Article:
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Tesqopa (Tel Eskof or Tel Skuf or Tall Asqaf) (Syriac: ܬܠܐ ܙܩܝܦܐ Tesqopa; Arabic: تللسقف Tall Usquf 'Bishop's Hill') is an Assyrian town in northern Iraq located approximately 19 miles (about 28 kilometres) north of Mosul. In 2010, it had a population of 11,000 most of whom were Assyrians belonging to the Chaldean Catholic Church. The town was captured by ISIS briefly in August 2014 and May 2016 but it is now partially reinhabited.
The Origins of the Name
The name Tesqopa is of Syriac origin "Tilla Zqeepa" meaning the "Standing Hill" in reference to the hill next to it that contains the ruins of an ancient town. The people of Tesqopa are called Tisqopnaye [tis-kohp-na-ey] (singular: Tisqopnaya) (Syriac: ܬܣܩܘܦܢܝܐ) (Arabic: تللسقوفي).
Tesqopa is not mentioned in Thomas of Marga's Book of Governors (c. 840) or any of the other early monastic histories of the Church of the East, and may well have been founded as late as the Seljuq period, perhaps in the eleventh century. It is first mentioned as a Christian village in a thirteenth-century poem by the Chaldean writer Giwargis Warda. This poem describes its sack by a raiding band of Mongols in November 1235 and the destruction of its church of Mar Yaʿqob the Recluse.
Tesqopa was subject to many attacks by the Mongols, the worst among them was the massacre of 1436 when they attacked the town, killing thousands of its Chaldean inhabitants and burning its crops and churches, ultimately forcing the rest of the inhabitants to flee to the mountains. In 1508 Tesqopa was attacked again by the Mongols, just as they attacked Tel Keppe, Alqosh and the Monastery of Rabban Hormizd. Tesqopa was also attacked by the army of Nader Shah in 1743 during his march on Mosul.
Modern Day Tesqopa
The town received many Chaldean refugees from Baghdad and Mosul in the wake of the sectarian violence in the 2000s. On 23 April 2007 a car bomb that targeted the village resulted in more than 25 deaths.
In early August 2014, Islamic State of Iraq and Syria (ISIS), or Islamic State(IS), entered Tesqopa. But on 17 August 2014 the Kurdish Peshmerga retook Tesqopa. After this, the local Chaldeans were then able to restore the crosses atop their vandalized churches. Some of the residents returned to the town, under the watch of Peshmerga and NPU, as the town was only 10 minutes from the ISIS line.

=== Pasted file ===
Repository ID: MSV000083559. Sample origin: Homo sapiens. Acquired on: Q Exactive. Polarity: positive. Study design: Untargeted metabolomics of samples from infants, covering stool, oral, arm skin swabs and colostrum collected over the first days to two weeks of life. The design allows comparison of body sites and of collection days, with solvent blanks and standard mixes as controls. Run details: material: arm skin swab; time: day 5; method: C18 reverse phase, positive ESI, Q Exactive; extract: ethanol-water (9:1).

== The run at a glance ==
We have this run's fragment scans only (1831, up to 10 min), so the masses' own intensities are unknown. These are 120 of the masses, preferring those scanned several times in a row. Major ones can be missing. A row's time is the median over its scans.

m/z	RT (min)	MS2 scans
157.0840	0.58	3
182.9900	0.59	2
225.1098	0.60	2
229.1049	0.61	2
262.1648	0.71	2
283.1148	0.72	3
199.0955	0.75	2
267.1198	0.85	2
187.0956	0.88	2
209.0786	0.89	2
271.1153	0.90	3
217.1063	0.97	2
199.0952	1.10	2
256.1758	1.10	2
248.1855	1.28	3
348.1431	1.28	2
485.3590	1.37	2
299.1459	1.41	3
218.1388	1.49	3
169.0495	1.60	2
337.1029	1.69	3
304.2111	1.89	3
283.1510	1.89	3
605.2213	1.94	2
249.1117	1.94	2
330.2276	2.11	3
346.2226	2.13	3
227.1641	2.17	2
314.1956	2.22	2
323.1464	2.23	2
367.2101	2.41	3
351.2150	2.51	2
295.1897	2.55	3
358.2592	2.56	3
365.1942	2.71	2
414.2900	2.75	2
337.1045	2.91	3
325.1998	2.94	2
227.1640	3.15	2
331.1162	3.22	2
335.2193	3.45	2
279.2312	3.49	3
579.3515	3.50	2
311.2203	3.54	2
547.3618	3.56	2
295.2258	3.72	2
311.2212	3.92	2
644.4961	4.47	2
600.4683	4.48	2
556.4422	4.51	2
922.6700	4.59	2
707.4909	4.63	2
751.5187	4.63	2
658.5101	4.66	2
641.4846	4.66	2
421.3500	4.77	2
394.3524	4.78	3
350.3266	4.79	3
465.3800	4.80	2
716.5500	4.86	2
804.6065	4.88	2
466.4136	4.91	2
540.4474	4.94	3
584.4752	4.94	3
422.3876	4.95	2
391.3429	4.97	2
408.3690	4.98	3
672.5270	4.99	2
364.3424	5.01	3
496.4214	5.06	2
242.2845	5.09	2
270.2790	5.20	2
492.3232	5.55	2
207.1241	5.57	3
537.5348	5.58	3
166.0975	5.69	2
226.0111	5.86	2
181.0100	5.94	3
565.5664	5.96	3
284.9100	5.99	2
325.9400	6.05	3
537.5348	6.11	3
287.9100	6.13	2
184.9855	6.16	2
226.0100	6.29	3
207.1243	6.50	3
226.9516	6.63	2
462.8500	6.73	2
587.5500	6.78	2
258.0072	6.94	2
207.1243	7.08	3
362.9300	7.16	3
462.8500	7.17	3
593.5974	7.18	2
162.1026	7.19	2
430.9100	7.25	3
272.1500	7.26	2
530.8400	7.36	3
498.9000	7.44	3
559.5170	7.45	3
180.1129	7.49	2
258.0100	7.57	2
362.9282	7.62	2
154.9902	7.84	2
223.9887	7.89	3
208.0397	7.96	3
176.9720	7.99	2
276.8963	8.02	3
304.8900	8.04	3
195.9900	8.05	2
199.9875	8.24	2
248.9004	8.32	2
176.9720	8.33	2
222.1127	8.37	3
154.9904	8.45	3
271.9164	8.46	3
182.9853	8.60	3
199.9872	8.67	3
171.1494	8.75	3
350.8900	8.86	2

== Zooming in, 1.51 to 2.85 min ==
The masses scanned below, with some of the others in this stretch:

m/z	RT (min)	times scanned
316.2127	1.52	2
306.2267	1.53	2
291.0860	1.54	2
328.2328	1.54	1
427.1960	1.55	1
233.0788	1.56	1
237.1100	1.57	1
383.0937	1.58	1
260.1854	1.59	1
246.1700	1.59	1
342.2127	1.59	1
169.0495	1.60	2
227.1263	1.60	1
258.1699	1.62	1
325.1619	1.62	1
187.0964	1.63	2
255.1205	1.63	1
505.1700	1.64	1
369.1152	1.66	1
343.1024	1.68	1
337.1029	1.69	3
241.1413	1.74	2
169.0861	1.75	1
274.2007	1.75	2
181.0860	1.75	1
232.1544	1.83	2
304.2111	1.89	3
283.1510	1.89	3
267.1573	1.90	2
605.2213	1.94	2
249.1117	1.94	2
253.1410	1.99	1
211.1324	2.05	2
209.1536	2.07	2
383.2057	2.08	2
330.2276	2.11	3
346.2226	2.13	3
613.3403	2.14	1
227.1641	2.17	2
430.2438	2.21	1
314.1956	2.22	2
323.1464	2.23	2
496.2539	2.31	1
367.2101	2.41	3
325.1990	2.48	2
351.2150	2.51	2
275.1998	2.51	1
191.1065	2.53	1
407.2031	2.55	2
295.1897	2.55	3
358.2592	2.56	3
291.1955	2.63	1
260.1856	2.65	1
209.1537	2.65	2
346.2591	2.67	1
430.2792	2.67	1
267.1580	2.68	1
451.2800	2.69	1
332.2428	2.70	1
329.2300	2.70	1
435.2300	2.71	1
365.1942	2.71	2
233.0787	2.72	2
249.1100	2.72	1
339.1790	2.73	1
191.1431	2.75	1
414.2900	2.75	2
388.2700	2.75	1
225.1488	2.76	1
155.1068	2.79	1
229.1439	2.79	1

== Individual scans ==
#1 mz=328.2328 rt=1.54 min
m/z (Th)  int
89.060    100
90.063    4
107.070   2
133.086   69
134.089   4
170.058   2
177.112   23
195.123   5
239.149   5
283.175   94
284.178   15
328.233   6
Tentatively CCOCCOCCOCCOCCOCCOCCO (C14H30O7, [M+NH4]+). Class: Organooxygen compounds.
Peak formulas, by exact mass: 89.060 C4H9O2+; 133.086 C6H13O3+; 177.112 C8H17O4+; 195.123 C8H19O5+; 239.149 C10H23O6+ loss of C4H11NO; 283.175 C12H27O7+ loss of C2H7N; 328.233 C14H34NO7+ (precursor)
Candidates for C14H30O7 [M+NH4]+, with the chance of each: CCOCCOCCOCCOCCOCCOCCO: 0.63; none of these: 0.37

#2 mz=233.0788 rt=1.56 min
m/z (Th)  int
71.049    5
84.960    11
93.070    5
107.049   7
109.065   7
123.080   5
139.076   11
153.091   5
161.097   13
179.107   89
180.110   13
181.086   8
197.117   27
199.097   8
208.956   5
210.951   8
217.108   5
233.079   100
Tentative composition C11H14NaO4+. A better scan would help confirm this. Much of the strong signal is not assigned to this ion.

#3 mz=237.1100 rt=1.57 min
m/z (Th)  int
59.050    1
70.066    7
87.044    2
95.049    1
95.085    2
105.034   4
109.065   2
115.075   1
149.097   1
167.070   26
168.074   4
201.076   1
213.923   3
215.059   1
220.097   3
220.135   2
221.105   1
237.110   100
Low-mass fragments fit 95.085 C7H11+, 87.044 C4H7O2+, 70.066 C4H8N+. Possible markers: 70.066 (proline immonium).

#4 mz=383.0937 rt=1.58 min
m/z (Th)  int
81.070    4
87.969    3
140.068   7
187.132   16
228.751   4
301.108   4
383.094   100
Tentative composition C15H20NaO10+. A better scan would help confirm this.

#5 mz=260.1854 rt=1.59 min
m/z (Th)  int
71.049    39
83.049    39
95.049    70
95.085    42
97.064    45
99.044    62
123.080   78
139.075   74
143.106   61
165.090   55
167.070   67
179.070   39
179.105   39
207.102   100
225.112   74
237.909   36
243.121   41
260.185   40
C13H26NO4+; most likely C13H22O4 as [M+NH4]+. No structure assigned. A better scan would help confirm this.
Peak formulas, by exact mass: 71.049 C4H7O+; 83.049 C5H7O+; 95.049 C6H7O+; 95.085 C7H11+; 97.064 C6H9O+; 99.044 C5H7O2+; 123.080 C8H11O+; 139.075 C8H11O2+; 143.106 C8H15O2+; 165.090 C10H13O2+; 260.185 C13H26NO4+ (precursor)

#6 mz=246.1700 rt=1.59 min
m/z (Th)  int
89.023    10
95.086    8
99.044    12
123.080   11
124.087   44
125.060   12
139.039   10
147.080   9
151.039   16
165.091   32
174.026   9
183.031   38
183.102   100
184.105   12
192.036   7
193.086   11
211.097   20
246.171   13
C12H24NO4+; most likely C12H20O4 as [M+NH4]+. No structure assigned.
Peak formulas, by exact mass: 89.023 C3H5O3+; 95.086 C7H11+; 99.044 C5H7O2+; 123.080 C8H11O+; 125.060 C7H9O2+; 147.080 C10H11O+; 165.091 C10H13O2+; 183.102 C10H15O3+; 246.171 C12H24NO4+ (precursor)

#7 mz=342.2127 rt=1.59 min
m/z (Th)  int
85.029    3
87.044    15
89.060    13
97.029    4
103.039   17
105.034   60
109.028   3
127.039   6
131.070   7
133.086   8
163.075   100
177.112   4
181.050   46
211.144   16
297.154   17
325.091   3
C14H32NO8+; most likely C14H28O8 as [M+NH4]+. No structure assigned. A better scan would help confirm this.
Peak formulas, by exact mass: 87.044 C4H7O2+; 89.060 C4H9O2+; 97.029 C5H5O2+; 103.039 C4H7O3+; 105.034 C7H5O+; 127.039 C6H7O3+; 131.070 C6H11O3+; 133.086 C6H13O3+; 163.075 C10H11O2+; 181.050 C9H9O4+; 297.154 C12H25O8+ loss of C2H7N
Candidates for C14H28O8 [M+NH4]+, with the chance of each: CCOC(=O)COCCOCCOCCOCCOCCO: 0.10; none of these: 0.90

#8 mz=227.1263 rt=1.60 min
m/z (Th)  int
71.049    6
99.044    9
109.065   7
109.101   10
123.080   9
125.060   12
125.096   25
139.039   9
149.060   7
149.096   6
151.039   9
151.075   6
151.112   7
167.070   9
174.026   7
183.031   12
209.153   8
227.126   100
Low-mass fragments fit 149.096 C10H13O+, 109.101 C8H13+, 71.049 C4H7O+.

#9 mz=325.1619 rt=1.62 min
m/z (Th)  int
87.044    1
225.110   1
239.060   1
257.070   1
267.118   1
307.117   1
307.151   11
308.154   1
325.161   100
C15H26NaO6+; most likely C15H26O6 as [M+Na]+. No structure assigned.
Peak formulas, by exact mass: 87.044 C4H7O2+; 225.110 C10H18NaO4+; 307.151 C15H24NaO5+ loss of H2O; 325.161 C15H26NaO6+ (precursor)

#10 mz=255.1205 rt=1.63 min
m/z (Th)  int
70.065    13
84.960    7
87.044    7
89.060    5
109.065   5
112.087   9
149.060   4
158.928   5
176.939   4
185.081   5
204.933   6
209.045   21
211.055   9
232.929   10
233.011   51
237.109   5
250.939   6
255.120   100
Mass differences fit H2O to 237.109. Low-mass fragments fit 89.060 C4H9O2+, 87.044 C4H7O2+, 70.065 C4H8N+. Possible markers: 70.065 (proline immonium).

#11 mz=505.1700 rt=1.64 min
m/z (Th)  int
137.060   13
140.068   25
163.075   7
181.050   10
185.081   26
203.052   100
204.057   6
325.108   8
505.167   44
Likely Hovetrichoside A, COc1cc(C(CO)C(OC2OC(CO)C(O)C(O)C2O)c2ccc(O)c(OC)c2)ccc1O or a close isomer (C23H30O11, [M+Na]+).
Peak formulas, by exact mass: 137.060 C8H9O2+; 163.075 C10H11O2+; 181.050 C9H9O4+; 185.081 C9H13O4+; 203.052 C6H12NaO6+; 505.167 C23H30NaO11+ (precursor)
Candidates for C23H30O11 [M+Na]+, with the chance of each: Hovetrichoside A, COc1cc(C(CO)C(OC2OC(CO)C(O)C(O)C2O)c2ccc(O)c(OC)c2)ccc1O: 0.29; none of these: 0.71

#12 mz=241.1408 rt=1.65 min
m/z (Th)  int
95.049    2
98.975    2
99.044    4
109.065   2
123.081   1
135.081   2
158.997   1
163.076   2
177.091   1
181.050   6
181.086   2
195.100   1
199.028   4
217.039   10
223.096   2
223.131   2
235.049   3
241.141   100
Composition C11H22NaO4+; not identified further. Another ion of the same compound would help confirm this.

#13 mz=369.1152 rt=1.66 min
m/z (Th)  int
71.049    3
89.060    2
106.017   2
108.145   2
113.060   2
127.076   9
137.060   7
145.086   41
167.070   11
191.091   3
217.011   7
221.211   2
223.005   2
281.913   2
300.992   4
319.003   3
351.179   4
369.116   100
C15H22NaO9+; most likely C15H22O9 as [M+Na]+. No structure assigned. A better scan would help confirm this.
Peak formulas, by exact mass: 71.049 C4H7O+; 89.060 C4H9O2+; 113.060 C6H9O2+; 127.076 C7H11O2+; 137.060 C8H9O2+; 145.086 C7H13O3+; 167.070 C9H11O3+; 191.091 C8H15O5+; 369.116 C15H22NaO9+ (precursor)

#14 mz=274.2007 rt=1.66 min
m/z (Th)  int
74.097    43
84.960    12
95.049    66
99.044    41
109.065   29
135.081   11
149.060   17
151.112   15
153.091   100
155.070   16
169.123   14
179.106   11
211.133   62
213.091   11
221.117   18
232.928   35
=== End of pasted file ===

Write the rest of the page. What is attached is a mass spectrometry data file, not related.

ISIL militants overran the town during dawn on 3 May 2016 however they were driven out of the town by Peshmerga fighters later in the day. By 2017, several hundred families had returned to the town and the parish church was functioning again. The Hungarian government assisted in rebuilding the destroyed homes of 991 Christian families. 
Language and Culture
Tesqopa used to be famous for its pottery which it provided to Mosul and its surroundings. This industry ended after Tesqopa children moved into more modern jobs. Aside from pottery, farming and raising cattle have always been the main source of income for the people of Tesqopa.
Churches and Archeological sites
Tesqopa has two churches: Mar Yacob's (St. Jacob's) Church, which was built during the 13th century and Mar Gewargis's (St. George's) Church, rebuilt in 1955. The most important archeological remains in Tesqopa are those east of town where Dayra d'Mar Aprim (St. Ephrem's Monastery) used to be. Currently, its location is used as the village's cemetery. Mar Aprim, who built this monastery, was a monk who lived during the tenth century. This monastery was rebuilt in 1403 with money from the people of Tel Keppe.
In the churches of Tesqopa are over 26 historical Syriac inscriptions. The oldest among them is dated 1698. Also, in the Museum of Berlin are kept three inscriptions written in Tesqopa during the 19th century. Moreover, in 1988 next to the hill of Tesqopa, the people of Tesqopa found a very old cave with some human remains and tools. An expedition was sent by the Iraqi government to explore the site, butt they did not publicize their findings.
In Tesqopa there is a Pre-school, two elementary schools (one for boys and one for girls), and a middle-high school. These schools provide the required education for students between the ages of 4 and 18.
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- Nineveh Plains
- Proposals for Assyrian autonomy in Iraq
- Assyrian homeland
- Batnaya - a neighbouring Assyrian settlement
- Barwari - a northernmost Assyrian tribe in Northern Iraq, bordering Turkey
- Tyari - an Assyrian tribe in the Hakkari province, Turkey, bordering the northern bounds of Iraq
- Wilmshurst, David : The ecclesiastical organisation of the Church of the East, 1318-1913. Corpus Scriptorum Christianorum Orientalium, Vol. 582, Subsidia 104. Leuven: Peeters, 2000. pages 234-236.
- Wilmshurst, EOCE, 202 and 234
- استشهاد أكثر من خمس وعشرين شخصا في انفجار تللسقف. Zahrira (in Arabic). 23 April 2012. Retrieved 11 April 2012.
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